Why not just give directions?
During coaching discussions such as 1:1s managers are many times tempted to just tell their engineers the One True Way of doing things. I invite you to ask guiding and challenging questions instead, for the following reasons:
- well, you might be just plain wrong about your solution idea 😉
- giving the answer is not coaching, it’s optimizing for resolution time instead of the growth of your engineer
- giving the answer can many times feel like giving direction, which is not the style usually preferred by engineers
- good questions demonstrate care for the other party’s opinion
- good questions can clarify the situation thus showing a path forward
- good questions nurture a relationship based on ownership, autonomy and respect
You mentioned balance
Yup. As with most of the things in life, balance is the key. One common pitfall of this technique is overusing it – sometimes people actually do need directions. How do you know if that’s the case? Well, have you tried asking them? 😉 I’m not kidding. Sometimes you can feel that the other person needs answers, directions, but many times you won’t – asking them about the best way you can help is usually the right course of action.
Ask the question and then shut up!
Another common pitfall is asking questions and not giving space for the other person to actually answer them. This can happen for multiple reasons:
Silence can grow awkward
Silence makes us uncomfortable, so we try to fill it with chatter. Instead, after asking the question take a deep breath and/or explicitly say you’ll give them a moment to think about the answer.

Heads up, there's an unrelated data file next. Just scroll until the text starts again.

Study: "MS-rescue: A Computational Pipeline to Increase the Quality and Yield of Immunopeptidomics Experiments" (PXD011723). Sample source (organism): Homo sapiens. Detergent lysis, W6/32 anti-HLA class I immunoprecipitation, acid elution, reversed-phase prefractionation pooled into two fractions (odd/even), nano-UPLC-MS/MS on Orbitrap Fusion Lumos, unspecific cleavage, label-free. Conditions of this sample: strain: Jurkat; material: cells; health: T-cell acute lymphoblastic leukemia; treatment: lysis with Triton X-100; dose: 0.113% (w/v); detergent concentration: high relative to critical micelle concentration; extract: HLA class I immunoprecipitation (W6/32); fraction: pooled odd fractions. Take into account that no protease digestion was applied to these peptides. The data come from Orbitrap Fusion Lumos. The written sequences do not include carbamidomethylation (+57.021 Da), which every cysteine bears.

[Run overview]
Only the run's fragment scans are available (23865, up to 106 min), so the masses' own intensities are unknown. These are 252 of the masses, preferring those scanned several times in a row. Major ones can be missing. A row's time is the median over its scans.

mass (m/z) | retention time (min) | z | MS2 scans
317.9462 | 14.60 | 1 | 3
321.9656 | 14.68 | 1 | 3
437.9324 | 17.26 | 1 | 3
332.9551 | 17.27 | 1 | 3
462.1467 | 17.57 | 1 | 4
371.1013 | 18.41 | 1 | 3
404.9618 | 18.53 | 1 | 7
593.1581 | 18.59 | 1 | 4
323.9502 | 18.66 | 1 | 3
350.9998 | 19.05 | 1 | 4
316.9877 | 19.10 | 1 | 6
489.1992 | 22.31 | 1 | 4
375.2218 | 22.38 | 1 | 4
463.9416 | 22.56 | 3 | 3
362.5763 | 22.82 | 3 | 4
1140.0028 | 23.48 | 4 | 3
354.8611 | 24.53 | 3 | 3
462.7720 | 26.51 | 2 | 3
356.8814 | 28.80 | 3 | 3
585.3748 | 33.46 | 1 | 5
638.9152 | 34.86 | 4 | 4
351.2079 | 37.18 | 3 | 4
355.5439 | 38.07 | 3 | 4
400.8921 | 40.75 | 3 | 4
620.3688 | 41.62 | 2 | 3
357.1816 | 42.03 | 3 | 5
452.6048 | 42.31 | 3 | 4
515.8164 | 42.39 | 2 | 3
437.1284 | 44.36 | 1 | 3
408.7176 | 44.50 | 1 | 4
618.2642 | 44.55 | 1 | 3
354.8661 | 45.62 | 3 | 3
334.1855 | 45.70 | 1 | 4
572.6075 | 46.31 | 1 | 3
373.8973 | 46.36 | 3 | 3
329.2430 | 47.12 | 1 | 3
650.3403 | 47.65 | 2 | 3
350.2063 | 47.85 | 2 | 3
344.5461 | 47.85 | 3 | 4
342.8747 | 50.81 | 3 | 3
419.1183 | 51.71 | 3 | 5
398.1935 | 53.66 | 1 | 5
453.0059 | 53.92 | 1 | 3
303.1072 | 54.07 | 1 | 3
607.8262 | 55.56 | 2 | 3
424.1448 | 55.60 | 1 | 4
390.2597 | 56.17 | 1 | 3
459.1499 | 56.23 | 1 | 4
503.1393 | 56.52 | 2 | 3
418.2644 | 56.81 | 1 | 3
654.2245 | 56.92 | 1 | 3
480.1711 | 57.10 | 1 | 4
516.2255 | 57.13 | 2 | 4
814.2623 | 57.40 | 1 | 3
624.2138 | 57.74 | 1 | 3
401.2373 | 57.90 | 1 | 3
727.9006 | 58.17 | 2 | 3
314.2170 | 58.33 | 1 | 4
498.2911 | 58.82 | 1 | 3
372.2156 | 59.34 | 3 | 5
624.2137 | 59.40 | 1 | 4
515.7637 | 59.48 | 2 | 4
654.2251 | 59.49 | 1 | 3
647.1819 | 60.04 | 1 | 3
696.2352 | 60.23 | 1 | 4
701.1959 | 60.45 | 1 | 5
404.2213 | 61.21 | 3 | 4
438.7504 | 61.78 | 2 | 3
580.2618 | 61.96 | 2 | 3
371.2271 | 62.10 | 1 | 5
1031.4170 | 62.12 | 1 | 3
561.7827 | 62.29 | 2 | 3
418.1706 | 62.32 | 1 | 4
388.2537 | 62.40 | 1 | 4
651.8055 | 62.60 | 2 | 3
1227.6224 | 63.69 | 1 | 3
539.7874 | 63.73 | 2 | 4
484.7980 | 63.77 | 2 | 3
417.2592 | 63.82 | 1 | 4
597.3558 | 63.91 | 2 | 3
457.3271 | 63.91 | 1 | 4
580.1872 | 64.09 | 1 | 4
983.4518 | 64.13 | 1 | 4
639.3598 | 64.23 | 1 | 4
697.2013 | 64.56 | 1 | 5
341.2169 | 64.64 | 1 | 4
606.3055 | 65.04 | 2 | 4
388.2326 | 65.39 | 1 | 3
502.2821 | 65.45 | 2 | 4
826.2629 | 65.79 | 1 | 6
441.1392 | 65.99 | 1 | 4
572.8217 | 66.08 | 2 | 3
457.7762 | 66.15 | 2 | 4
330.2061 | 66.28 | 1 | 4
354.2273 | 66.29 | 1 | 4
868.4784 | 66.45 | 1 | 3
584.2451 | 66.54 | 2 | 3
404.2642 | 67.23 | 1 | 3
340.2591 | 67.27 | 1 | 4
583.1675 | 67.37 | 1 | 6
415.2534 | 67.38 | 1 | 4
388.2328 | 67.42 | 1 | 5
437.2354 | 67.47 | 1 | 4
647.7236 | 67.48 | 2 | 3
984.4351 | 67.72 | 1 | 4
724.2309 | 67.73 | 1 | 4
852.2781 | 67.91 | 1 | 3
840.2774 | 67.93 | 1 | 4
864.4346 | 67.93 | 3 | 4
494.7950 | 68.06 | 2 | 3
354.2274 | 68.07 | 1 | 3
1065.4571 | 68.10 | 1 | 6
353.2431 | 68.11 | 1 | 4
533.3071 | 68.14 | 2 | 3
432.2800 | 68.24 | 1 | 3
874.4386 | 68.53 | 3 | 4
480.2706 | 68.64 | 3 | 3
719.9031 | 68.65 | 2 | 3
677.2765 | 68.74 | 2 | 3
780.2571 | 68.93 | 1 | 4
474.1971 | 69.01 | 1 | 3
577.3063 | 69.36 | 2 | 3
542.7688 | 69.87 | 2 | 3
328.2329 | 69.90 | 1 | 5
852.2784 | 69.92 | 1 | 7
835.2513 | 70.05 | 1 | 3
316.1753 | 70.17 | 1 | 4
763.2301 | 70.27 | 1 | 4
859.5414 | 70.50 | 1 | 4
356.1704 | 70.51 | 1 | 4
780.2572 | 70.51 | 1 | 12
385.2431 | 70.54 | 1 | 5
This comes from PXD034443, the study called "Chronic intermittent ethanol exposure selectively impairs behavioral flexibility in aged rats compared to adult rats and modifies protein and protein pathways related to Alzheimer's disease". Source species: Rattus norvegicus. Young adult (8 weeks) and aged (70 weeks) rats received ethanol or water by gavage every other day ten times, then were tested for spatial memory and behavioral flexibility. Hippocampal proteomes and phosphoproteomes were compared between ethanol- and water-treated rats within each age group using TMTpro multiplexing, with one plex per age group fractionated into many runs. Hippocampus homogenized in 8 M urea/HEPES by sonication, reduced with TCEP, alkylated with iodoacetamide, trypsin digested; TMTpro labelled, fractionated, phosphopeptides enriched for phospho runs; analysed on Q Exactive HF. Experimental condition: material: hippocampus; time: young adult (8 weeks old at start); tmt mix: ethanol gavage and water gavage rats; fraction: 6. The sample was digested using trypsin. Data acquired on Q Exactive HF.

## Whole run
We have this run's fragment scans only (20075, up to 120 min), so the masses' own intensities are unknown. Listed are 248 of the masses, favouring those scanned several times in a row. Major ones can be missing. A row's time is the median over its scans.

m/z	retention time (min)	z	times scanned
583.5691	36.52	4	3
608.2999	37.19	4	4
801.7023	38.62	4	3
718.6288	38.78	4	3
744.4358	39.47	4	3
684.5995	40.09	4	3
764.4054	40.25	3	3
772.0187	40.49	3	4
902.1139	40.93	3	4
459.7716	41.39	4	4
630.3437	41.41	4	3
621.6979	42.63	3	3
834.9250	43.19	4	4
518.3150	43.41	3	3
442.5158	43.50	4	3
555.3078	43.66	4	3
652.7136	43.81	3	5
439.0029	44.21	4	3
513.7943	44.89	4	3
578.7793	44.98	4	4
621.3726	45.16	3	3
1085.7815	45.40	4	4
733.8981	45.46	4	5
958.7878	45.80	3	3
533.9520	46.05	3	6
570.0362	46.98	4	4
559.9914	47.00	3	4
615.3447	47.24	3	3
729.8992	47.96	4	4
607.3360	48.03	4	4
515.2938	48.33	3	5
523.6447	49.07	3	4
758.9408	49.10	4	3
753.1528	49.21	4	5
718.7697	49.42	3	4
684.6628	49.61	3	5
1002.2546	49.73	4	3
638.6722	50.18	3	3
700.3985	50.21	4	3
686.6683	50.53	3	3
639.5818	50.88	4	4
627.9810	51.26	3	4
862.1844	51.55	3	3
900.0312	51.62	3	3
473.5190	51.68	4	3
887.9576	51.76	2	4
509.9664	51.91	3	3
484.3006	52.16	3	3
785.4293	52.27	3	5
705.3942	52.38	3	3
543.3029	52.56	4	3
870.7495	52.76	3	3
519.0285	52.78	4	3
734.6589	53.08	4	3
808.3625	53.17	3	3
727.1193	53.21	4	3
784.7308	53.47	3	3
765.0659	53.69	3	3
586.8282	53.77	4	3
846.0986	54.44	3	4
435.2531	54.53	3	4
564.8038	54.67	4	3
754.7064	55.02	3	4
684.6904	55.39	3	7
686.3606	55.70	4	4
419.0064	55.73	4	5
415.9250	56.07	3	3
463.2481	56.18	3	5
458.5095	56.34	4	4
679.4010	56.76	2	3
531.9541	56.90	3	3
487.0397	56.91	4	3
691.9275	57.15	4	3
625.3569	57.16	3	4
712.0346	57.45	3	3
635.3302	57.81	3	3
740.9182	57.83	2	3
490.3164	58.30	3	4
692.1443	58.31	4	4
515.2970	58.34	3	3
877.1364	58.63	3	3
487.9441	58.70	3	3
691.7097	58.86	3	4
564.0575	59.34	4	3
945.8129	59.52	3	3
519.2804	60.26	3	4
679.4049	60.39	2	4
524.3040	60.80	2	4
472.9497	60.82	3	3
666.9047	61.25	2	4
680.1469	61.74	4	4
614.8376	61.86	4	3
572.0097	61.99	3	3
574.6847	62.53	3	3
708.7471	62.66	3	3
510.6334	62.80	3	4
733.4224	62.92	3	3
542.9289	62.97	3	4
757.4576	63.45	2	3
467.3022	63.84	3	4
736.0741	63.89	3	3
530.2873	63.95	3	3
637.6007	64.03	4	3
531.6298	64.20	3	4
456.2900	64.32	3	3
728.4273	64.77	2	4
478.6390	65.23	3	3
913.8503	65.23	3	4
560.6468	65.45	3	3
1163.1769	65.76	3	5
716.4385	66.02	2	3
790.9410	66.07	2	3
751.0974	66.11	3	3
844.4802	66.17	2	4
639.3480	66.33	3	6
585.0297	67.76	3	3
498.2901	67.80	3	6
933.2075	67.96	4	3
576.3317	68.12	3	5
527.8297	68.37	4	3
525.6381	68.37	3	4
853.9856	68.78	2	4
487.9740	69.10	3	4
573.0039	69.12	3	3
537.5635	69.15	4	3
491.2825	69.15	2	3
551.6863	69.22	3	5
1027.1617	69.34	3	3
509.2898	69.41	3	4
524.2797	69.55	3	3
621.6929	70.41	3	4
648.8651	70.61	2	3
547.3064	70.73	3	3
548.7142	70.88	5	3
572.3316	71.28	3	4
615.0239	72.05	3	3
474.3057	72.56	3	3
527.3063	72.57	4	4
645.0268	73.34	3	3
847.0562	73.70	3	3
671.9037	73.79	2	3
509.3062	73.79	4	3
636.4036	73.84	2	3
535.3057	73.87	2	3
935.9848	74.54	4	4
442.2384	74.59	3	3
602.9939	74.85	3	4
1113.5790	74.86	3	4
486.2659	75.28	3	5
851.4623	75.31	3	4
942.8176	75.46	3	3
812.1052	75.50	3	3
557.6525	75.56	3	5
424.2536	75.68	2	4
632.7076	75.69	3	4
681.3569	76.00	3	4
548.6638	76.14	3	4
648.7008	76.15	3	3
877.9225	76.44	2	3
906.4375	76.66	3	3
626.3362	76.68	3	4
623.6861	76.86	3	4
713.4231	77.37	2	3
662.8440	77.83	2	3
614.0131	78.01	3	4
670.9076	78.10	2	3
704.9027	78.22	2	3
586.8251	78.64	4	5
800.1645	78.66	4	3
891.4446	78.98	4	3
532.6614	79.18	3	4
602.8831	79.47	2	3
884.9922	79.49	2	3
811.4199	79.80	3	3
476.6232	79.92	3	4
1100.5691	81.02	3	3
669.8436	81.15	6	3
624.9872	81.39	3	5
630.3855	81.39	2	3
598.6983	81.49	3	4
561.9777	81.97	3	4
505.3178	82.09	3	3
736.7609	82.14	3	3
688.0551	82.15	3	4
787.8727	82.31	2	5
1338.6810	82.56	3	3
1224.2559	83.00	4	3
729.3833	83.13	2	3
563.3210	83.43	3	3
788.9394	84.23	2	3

You fear they don’t know the answer
You might be right, but it’s good to surface that – after all this is a coaching session, not an interview! If this is the case depending on the situation and your goals you might want to try more guided questions or even giving some directions. Be super clear that it’s completely OK not to have an answer!
Am I performing well?
It’s quite usual for managers to feel less confident about their execution of this technique when they face some silence. This often results in a quick reiteration of the question, some monologue about context, effectively taking away the space from the other person to answer. Instead, if the silence grows really long, ask them to paraphrase what they’ve heard you asking them.
Open and closed questions
There are two kinds of questions: open and closed ones. Closed questions require a binary or a very short, usually factual answer. “Are you hungry?” yes or no. “Do you feel the board’s decision to cut back on hiring was justified?” Yes or no. Open questsions spark thinking and conversations. “How do you feel about the board’s decision to cut back on hiring?”. Open questions usually begin with why, what, how, or describe, tell me.
As a rule of thumb in coaching you should use open questions. The reason is that they inspire actual thinking instead of gut reactions, they don’t limit the coachee’s answer range and they show way more that you actually care about their thoughts, ideas and opinions. They also spark conversations which lead to smooth discussion flows instead of a question-answer back and forth.
Leading or loaded questions
There’s a sneaky type of questions – when a limiting assumption is already loaded in the question, either because you unconsciously believe that assumption to be true or because you deliberately want to guide the coachee in a certain direction. “How late do you think the project will be?” vs. “How is the project doing in terms of timeline?”. While it’s still valid to answer “It won’t be late at all” to the first question, many coachees will feel that they need to treat the assumption of the project being late as a fact. Use this type of questions very sparingly – sometimes you do need them to strike a good balance of coaching and effectiveness, but be aware that it can limit your coachee and can come across as hidden directions.